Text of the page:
For Namco, in the early 1980s, Pac-Man was a huge thing. It, without exaggeration, has become a real symbol of the 20th century. It is unlikely that it will be possible to find someone who, if not played Pac-Man, then at least did not hear about this game, since it became one of the first phenomena of the gaming world that penetrated the sphere of popular culture. In fact, the game was so popular that Namco’s additional Pac-Man revenue exceeded what the company earned from slot machine sales.
The interest in the game was so extraordinary that slot machine firms ordered several devices at once, rather than one at a time, which was common for new games. This strategy seemed justified in light of the potential loss of income associated with people queuing up to play Pac-Man. Therefore, several machines were placed in the halls, trying to collect more coins in their money boxes, which was good for both the owners of gaming salons and Namco.
About the Creation of Pac-Man
Pac-Man’s creator, Toru Iwatani, joined Namco, then called Nakamura Manufacturing, in 1977 when he was 22 years old. Initially, he repaired licensed black and white Atari video game boards that were distributed in Japan. This is also a period of many other great games and you can download Nintendo DS ROMs and play them any time you want.
Toru was a huge fan of pinball and told management that he was working on a video version of the game. Namco’s first arcade video game, Gee Bee, which also proved to be successful, was also developed by Toru. Inspired by its success, Namco, in 1979, released Galaxian, the very first game with color graphics. At the time, this was a revolutionary accomplishment.
Iwatani understood that the market was dominated by games created by analogy with the early successful shooters and drew inspiration from the creations of the overseas Atari, which enjoyed universal adoration (and received good income) for its games – bright, colorful, implementing many different ideas and concepts. He was particularly encouraged that the games that Atari created were, by nature, positive. He wanted to create something that would be built on the same model.
Rather than focusing on shooting games, Iwatani explored topics that would not only interest male players but also appeal to couples and women alike. These categories of players perceived games differently than men.
Several Fun Facts
Iwatani saw the protagonist of the game in a pizza he once ordered, one of the pieces of which he had already taken from the plate. While eating pizza, he looked at what was left of it and saw that a character was looking at him. Pac-Man was made friendly so people could associate themselves with him.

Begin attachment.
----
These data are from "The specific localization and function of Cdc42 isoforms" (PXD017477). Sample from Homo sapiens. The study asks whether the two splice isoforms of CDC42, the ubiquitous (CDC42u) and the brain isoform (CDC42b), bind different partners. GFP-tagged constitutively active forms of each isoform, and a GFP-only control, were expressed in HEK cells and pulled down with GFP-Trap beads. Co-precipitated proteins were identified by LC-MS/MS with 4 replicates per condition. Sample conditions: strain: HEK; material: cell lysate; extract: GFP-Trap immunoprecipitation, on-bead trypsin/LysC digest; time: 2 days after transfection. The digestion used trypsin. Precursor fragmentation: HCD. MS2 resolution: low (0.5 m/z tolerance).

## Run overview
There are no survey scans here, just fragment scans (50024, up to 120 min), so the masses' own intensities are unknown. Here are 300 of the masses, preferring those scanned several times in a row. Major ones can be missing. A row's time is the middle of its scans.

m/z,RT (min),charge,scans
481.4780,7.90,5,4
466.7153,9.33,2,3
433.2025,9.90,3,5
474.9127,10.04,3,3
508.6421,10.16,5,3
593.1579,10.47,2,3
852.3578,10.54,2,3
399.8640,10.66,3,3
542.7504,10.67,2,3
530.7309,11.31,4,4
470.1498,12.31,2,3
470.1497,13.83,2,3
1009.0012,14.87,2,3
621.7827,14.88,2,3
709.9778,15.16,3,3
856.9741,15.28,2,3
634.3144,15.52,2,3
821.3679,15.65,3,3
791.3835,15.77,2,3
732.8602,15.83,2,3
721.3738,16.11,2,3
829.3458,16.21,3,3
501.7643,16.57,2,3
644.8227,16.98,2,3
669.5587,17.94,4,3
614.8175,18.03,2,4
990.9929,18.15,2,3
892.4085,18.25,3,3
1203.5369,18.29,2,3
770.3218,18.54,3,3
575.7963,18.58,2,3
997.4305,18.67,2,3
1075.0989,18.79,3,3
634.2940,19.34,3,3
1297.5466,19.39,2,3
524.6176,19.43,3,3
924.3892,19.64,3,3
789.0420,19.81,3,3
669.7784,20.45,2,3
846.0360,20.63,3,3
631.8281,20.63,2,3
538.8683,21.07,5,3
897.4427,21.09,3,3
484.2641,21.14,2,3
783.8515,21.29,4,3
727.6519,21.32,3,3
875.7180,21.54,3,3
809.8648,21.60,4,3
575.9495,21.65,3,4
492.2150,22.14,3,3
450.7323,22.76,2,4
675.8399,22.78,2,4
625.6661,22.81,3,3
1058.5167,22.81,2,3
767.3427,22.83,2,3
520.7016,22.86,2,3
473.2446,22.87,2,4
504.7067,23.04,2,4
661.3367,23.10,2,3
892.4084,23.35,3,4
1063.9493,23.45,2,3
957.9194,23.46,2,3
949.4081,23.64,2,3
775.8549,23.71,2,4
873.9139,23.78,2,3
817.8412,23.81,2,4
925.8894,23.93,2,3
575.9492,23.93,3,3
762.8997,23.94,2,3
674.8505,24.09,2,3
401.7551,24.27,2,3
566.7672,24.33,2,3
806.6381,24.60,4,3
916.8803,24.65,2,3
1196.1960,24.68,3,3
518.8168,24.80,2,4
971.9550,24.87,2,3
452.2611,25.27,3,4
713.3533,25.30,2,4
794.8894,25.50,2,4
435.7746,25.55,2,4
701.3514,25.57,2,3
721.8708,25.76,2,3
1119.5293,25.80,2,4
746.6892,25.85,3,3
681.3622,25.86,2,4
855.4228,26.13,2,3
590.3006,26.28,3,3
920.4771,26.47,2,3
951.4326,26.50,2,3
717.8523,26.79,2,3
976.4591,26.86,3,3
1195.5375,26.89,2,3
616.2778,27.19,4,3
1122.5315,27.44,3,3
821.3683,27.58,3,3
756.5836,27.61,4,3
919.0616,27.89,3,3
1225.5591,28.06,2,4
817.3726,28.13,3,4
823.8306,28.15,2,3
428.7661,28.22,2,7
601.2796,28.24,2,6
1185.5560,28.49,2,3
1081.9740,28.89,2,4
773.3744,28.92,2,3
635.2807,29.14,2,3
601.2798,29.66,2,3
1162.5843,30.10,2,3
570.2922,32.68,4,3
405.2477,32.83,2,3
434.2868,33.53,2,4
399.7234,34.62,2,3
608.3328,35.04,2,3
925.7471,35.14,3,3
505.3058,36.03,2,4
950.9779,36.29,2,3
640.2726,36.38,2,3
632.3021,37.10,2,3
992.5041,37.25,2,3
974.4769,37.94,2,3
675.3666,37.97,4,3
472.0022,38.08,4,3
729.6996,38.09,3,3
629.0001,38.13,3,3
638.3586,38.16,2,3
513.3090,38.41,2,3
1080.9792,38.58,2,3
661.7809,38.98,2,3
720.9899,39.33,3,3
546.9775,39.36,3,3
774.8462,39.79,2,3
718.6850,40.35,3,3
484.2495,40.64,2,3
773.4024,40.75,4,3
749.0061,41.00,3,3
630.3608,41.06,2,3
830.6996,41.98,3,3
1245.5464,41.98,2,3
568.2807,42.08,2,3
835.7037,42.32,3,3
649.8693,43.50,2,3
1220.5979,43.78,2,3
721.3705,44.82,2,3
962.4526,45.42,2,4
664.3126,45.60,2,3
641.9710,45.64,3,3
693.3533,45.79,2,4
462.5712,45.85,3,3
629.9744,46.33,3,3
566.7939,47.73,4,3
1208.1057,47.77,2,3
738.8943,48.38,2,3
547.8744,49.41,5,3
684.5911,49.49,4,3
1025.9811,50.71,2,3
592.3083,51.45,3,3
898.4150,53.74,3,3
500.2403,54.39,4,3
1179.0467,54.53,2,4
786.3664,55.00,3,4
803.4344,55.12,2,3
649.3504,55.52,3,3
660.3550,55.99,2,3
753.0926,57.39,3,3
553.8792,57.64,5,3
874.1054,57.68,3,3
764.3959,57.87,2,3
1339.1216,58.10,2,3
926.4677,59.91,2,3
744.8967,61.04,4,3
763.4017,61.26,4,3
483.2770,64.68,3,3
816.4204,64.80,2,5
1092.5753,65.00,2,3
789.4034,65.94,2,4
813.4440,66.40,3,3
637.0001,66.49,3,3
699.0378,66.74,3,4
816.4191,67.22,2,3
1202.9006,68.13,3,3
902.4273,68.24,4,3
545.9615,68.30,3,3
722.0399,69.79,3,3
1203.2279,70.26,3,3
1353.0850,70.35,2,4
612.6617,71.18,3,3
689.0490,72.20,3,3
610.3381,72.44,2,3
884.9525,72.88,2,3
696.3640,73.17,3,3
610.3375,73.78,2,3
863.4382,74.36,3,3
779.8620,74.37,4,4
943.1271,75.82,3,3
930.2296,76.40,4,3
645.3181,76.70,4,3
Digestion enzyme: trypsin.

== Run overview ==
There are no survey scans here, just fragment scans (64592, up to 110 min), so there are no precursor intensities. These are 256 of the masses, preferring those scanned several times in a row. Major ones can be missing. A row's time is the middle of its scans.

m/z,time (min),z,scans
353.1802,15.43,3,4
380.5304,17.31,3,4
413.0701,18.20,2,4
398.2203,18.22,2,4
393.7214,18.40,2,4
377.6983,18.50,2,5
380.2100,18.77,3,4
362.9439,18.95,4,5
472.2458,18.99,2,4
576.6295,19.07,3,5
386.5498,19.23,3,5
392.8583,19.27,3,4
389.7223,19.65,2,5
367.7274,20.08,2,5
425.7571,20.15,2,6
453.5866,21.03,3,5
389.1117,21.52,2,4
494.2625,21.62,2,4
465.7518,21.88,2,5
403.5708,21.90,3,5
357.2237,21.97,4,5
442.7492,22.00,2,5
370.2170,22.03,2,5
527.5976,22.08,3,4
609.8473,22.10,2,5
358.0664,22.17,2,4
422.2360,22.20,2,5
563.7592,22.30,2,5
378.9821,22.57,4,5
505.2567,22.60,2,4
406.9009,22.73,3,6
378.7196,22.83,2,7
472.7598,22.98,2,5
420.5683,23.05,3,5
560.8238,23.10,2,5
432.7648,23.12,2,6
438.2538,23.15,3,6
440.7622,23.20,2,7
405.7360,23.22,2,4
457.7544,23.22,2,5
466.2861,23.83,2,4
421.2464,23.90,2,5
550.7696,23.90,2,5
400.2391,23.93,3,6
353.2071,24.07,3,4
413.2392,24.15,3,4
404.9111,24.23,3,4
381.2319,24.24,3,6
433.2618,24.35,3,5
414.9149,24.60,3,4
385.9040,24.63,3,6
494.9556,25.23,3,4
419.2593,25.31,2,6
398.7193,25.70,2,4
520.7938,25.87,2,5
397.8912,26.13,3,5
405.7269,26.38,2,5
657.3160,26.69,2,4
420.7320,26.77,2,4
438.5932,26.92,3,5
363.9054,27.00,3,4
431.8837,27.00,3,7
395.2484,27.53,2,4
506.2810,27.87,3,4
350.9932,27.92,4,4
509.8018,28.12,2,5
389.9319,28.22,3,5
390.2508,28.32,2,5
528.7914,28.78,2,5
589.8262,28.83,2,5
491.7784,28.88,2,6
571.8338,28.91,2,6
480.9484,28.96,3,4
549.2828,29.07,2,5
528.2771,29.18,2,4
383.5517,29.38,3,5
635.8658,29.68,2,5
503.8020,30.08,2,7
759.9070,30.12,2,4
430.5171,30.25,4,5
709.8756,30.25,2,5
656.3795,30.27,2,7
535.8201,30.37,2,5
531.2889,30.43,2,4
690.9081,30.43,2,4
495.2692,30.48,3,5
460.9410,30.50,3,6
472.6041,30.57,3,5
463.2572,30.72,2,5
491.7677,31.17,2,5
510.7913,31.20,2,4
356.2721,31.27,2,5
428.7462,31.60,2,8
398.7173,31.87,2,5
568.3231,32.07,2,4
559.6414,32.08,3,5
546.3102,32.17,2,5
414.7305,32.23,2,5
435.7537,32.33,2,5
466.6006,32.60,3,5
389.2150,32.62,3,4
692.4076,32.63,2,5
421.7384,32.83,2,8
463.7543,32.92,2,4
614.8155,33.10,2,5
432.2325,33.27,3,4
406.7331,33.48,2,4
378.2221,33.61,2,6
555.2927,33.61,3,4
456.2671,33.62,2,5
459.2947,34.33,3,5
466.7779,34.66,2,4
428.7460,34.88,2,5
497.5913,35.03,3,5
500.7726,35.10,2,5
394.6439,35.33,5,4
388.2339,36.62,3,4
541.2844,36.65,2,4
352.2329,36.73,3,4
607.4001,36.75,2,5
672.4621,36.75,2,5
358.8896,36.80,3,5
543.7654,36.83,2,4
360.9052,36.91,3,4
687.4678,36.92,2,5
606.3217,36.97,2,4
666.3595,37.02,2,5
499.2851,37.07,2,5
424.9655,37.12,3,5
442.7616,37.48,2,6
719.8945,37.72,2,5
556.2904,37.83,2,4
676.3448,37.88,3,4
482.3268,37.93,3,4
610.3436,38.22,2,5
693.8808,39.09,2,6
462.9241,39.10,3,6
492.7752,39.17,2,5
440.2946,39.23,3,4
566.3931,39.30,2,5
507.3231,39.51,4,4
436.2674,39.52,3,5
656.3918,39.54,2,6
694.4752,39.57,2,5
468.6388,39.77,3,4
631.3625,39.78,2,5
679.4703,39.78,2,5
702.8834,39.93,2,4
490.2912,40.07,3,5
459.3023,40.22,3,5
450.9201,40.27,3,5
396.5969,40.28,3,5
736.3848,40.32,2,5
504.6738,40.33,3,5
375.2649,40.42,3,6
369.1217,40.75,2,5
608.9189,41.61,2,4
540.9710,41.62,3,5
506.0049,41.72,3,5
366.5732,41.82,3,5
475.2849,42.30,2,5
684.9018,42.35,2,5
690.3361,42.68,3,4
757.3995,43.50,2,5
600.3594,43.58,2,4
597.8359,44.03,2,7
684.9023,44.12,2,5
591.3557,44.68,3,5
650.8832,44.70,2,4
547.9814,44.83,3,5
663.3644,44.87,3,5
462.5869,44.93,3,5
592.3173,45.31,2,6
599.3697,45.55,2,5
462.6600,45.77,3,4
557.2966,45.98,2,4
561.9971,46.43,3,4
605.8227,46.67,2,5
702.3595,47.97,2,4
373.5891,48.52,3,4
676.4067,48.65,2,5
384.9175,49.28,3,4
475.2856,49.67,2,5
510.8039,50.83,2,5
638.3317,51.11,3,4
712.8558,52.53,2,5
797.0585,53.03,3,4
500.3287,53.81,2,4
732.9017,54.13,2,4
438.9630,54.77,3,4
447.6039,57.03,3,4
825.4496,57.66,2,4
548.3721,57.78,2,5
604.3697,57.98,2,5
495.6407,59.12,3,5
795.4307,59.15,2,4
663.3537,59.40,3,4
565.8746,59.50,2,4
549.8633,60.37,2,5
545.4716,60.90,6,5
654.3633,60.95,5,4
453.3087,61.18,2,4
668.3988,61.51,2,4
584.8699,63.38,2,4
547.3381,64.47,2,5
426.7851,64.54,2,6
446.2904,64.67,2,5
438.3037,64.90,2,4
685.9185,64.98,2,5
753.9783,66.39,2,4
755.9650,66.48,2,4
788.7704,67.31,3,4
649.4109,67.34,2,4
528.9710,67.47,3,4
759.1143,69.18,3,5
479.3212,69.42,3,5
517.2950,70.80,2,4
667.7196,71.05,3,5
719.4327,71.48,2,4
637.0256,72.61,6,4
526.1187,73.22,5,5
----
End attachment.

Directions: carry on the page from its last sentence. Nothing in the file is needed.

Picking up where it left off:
The addition of ghosts to the game gave it the mood of the Tom and Jerry cartoons, which Iwatani believed would appeal to a wide audience of players. Despite the fact that he was advised to add eyes, hair, and other details to the protagonist, he persistently refused all this, deciding that the character should be a simple figure painted over with pure yellow. As a result, Pacman and the ghosts are simple and attractive.
The role of enemies in Pac-Man is played by four multi-colored ghosts – Blinky, Pinky, Clyde, and Inky. It took a lot of programmers’ effort to develop them. Imagine four enemies continuously chasing Pacman, guided by the same set of rules. They, sooner or later, will line up one after the other, following the main character through the maze and doing nothing interesting.
In order to prevent this from happening, algorithms have been developed, thanks to which the ghosts, on the one hand, do their job, chasing the hero, and on the other hand, they behave differently. Here is a quick description of the features of each of the ghosts:
● Blinky: A red ghost, stalking Pacman without much fuss.
● Pinky: A pink ghost that targets a position 32 pixels from the front of the protagonist.
● Inky: a blue ghost trying to get to a point found using a special algorithm that takes into account the position of the player and another ghost – Blinky.
● Clyde: an orange ghost, which, depending on the distance from the main character, chases Pacman, then goes to the lower-left corner of the maze.
It is worth noting here that ghosts, in fact, do not have real artificial intelligence, although it may seem that it is so.
41 years have passed since the release of Pac-Man but it is still literally everywhere. Its impact on the acceptance of gaming by society cannot be underestimated. It influenced the understanding that achievements in games are as real as in other areas of life. The game, after its appearance, continued to be re-released, and its symbol – Pacman – long ago left its limits, going to travel the world.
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